Hard Mast—Feast or Famine

White oak (Quercus alba) acorn. Some years, white oaks produce a bumper crop of acorns.
Photographer: Matt Jones
Most kinds of oaks are notoriously inconsistent crop producers. During some years, many trees of one oak species or another may produce acorns in huge quantities, and sometimes several species will do so during the same year. American beech does the same with its beechnuts. This yields a bumper crop of acorns and perhaps beechnuts some years, and very little some other years. With a diverse mix of tree, shrub and vine species growing in a forest, if one mast (seed) crop fails, animals can turn to other plants for food, and the impact is not completely devastating. (That’s one reason plant diversity is so important!)

Scientists are still studying the relationship of mast-fruiting (cycles of bumper crops) and animal populations. It is important that after animals feed, there still be enough plant resources (seeds, leaves, twigs, and bark) left for the plants to survive and reproduce. Otherwise, neither the plant nor the animals will be sustained in future years. It seems that years of small crops may decrease animal populations, while high production years ensure that even after the animals have eaten their fill, seeds will remain to sprout and replenish the forest. The interaction between plants and their predators can be a delicate balance. When working properly, this interaction maintains healthy populations in both groups.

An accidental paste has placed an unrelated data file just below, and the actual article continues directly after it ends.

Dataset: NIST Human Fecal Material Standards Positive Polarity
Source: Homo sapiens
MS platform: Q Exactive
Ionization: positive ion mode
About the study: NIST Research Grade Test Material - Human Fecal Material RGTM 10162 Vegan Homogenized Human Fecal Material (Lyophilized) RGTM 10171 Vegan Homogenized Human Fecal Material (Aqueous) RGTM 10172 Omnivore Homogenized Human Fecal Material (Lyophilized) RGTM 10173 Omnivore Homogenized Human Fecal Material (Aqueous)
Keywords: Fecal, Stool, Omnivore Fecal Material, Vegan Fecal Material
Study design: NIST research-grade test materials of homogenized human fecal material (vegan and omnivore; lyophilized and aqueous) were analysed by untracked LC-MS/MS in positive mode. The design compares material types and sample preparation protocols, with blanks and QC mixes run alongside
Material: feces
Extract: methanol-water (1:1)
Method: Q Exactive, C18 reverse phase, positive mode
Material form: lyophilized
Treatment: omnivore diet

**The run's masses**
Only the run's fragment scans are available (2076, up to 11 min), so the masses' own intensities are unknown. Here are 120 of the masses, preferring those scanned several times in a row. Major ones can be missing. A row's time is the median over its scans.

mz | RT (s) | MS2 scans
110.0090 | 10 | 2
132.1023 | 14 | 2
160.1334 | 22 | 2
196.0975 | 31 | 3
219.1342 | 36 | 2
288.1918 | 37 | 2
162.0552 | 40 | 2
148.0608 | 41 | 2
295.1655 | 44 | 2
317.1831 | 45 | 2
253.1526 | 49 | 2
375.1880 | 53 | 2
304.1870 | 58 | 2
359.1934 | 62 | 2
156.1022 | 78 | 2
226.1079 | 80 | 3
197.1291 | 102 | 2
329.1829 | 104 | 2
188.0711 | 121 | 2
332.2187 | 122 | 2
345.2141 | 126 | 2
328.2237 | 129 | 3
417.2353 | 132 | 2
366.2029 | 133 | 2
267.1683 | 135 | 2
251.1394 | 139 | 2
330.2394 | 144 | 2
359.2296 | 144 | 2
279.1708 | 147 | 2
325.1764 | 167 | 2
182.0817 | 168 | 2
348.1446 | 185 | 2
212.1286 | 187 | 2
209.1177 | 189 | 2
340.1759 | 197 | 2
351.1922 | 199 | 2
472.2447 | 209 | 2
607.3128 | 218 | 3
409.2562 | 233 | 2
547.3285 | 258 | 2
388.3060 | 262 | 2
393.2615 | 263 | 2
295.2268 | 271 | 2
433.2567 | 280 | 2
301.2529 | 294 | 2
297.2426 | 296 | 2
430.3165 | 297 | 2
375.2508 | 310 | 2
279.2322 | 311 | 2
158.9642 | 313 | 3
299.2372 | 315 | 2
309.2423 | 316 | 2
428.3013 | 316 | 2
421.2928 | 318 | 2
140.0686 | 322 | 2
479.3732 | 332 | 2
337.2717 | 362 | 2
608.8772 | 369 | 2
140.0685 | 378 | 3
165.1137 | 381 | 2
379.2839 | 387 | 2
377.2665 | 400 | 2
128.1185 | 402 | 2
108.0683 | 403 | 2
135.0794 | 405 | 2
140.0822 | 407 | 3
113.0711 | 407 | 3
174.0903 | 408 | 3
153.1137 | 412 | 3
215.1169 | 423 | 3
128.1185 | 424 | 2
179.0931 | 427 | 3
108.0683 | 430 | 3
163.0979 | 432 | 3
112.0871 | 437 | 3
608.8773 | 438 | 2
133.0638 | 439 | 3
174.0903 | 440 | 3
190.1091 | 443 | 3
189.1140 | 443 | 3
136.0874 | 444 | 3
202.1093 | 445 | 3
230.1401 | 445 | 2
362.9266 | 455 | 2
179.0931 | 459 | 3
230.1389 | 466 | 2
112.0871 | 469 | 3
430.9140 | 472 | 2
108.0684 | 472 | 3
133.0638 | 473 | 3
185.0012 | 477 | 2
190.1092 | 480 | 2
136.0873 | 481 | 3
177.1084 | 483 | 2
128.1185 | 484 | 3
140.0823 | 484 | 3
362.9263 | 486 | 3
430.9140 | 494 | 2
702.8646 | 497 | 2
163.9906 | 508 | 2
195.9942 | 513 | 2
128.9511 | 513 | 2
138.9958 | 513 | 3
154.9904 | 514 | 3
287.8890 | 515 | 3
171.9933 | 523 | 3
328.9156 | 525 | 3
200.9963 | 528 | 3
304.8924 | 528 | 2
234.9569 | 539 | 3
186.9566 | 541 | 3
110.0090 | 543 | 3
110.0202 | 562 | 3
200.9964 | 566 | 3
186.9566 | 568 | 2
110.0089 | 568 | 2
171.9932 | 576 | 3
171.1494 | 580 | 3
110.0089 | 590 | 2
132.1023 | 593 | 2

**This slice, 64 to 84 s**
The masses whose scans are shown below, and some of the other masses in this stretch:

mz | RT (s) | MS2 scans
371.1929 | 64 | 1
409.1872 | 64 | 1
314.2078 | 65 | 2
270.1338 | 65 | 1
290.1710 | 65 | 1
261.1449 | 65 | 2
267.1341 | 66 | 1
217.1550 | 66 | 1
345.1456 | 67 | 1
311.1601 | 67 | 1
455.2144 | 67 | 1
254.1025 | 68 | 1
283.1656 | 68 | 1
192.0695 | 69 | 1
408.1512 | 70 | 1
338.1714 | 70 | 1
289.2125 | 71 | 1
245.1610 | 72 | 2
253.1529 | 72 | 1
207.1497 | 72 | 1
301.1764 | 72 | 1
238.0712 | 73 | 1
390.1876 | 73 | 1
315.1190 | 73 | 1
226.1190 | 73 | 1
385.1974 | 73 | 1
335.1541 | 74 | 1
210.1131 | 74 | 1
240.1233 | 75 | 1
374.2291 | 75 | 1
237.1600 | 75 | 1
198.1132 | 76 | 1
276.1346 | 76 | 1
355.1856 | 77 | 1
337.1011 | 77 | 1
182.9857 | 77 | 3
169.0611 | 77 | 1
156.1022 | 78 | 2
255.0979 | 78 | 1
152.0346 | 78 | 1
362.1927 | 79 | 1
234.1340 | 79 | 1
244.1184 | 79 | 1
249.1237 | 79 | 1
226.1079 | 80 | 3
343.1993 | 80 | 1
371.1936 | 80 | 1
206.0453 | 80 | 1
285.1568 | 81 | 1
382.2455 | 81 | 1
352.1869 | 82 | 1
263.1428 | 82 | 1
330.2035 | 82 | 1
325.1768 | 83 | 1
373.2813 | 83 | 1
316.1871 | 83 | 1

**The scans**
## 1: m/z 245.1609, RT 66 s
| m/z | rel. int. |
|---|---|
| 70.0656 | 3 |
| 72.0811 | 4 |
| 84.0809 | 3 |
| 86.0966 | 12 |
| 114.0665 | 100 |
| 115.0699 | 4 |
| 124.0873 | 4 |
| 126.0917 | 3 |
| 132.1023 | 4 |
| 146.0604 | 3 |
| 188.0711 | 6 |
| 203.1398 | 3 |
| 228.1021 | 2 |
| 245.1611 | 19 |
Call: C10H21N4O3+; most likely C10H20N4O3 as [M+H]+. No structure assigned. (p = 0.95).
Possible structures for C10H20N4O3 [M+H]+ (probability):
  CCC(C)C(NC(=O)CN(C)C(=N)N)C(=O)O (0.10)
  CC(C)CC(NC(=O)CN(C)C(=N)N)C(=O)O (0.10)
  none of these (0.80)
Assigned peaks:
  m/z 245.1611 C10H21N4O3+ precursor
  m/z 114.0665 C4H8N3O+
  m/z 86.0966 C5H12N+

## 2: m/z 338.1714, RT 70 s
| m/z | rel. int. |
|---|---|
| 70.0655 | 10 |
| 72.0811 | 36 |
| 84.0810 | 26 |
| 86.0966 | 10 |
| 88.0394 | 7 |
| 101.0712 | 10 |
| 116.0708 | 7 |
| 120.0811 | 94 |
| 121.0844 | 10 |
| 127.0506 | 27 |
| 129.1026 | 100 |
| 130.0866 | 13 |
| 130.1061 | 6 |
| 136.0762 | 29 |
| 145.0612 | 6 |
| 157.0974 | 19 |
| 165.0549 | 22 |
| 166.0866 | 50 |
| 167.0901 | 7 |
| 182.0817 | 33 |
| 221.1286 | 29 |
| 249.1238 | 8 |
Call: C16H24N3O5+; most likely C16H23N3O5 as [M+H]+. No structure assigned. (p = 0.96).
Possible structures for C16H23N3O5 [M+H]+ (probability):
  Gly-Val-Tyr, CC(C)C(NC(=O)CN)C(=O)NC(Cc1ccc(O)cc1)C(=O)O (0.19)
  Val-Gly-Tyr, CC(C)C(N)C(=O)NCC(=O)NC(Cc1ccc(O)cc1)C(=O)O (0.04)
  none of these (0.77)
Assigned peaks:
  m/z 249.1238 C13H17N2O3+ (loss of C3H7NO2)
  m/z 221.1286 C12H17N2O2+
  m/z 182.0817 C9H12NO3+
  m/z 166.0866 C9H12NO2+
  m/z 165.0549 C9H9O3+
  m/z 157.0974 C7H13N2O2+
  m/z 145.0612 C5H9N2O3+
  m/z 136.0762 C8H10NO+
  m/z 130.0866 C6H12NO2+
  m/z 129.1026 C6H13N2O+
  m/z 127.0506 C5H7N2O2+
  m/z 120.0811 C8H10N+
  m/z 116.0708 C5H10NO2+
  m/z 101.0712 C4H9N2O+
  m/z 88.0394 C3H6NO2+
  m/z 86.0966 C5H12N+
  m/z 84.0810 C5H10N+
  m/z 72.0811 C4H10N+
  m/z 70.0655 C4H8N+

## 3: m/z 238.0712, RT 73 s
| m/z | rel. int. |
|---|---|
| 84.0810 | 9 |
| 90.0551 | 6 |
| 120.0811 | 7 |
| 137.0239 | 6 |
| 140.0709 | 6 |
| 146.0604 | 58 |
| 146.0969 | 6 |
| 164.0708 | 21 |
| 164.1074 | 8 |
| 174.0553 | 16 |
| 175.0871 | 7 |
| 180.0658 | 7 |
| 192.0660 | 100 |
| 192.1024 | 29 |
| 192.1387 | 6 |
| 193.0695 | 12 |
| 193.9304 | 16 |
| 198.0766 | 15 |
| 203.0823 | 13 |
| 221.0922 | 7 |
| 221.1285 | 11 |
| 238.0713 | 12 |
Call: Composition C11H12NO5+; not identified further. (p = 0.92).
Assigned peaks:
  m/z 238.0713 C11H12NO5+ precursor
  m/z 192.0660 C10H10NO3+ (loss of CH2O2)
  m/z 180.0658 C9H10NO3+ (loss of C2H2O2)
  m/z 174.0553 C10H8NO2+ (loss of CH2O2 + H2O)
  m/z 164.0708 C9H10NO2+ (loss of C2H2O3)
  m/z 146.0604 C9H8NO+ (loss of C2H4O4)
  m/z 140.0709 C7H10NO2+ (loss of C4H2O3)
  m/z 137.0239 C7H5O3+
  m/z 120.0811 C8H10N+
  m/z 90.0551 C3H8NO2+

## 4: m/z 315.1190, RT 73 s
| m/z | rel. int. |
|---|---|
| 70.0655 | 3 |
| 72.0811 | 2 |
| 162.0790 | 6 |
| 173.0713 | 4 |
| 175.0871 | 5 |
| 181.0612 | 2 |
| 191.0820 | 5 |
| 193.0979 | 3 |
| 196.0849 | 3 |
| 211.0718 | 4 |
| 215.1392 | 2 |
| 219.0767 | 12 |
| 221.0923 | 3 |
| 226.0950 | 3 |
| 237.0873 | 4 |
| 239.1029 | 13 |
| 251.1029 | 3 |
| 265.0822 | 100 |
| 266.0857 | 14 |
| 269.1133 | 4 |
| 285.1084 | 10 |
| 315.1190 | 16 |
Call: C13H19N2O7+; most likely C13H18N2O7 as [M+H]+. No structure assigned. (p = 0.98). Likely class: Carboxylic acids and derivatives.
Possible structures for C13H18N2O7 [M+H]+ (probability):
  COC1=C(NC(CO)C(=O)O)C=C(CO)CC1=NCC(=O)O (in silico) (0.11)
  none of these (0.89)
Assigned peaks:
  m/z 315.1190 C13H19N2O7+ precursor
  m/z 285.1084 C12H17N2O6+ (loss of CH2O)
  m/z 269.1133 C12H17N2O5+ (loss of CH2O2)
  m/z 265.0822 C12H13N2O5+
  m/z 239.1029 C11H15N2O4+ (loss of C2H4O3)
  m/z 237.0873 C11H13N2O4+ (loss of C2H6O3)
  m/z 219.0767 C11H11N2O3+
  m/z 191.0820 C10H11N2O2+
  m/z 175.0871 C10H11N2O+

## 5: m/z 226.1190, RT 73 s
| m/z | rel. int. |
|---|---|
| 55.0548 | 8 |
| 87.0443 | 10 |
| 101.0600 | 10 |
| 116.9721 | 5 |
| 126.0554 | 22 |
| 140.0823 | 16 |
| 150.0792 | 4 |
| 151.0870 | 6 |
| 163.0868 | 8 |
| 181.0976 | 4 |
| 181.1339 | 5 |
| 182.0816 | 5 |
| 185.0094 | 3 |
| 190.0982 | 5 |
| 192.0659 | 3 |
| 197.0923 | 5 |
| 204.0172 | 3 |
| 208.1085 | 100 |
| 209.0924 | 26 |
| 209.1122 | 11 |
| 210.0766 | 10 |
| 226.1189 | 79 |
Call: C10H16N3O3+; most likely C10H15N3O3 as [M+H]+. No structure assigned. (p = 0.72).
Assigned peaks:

Large populations of gypsy moth caterpillars strip the leaves from mature oak trees. Predators such as white-footed mouse are needed to keep them in check.
Photographer: Flickr user Dennis Wilkinson
Another example of how the cyclic nature of bumper crops can sustain the health of a forest is the relationship between acorn production and gypsy moth populations. Gypsy moth caterpillars, which are non-native forest pests in the U.S., consume huge quantities of oak leaves. Each caterpillar eats up to one square foot (roughly 900 square centimeters) of leaves per day! This reduces the energy available to the trees to produce acorns.1

Fewer acorns mean fewer white-footed mice and other small mammals, which are predators of gypsy moth caterpillars. Without plenty of predators, gypsy moth populations explode and do lasting damage to oak forests over a period of years.2 Thankfully, occasional years of bumper crops of acorns resets the balance. The abundance of acorns supports larger populations of small mammals that in turn help control the gypsy moths.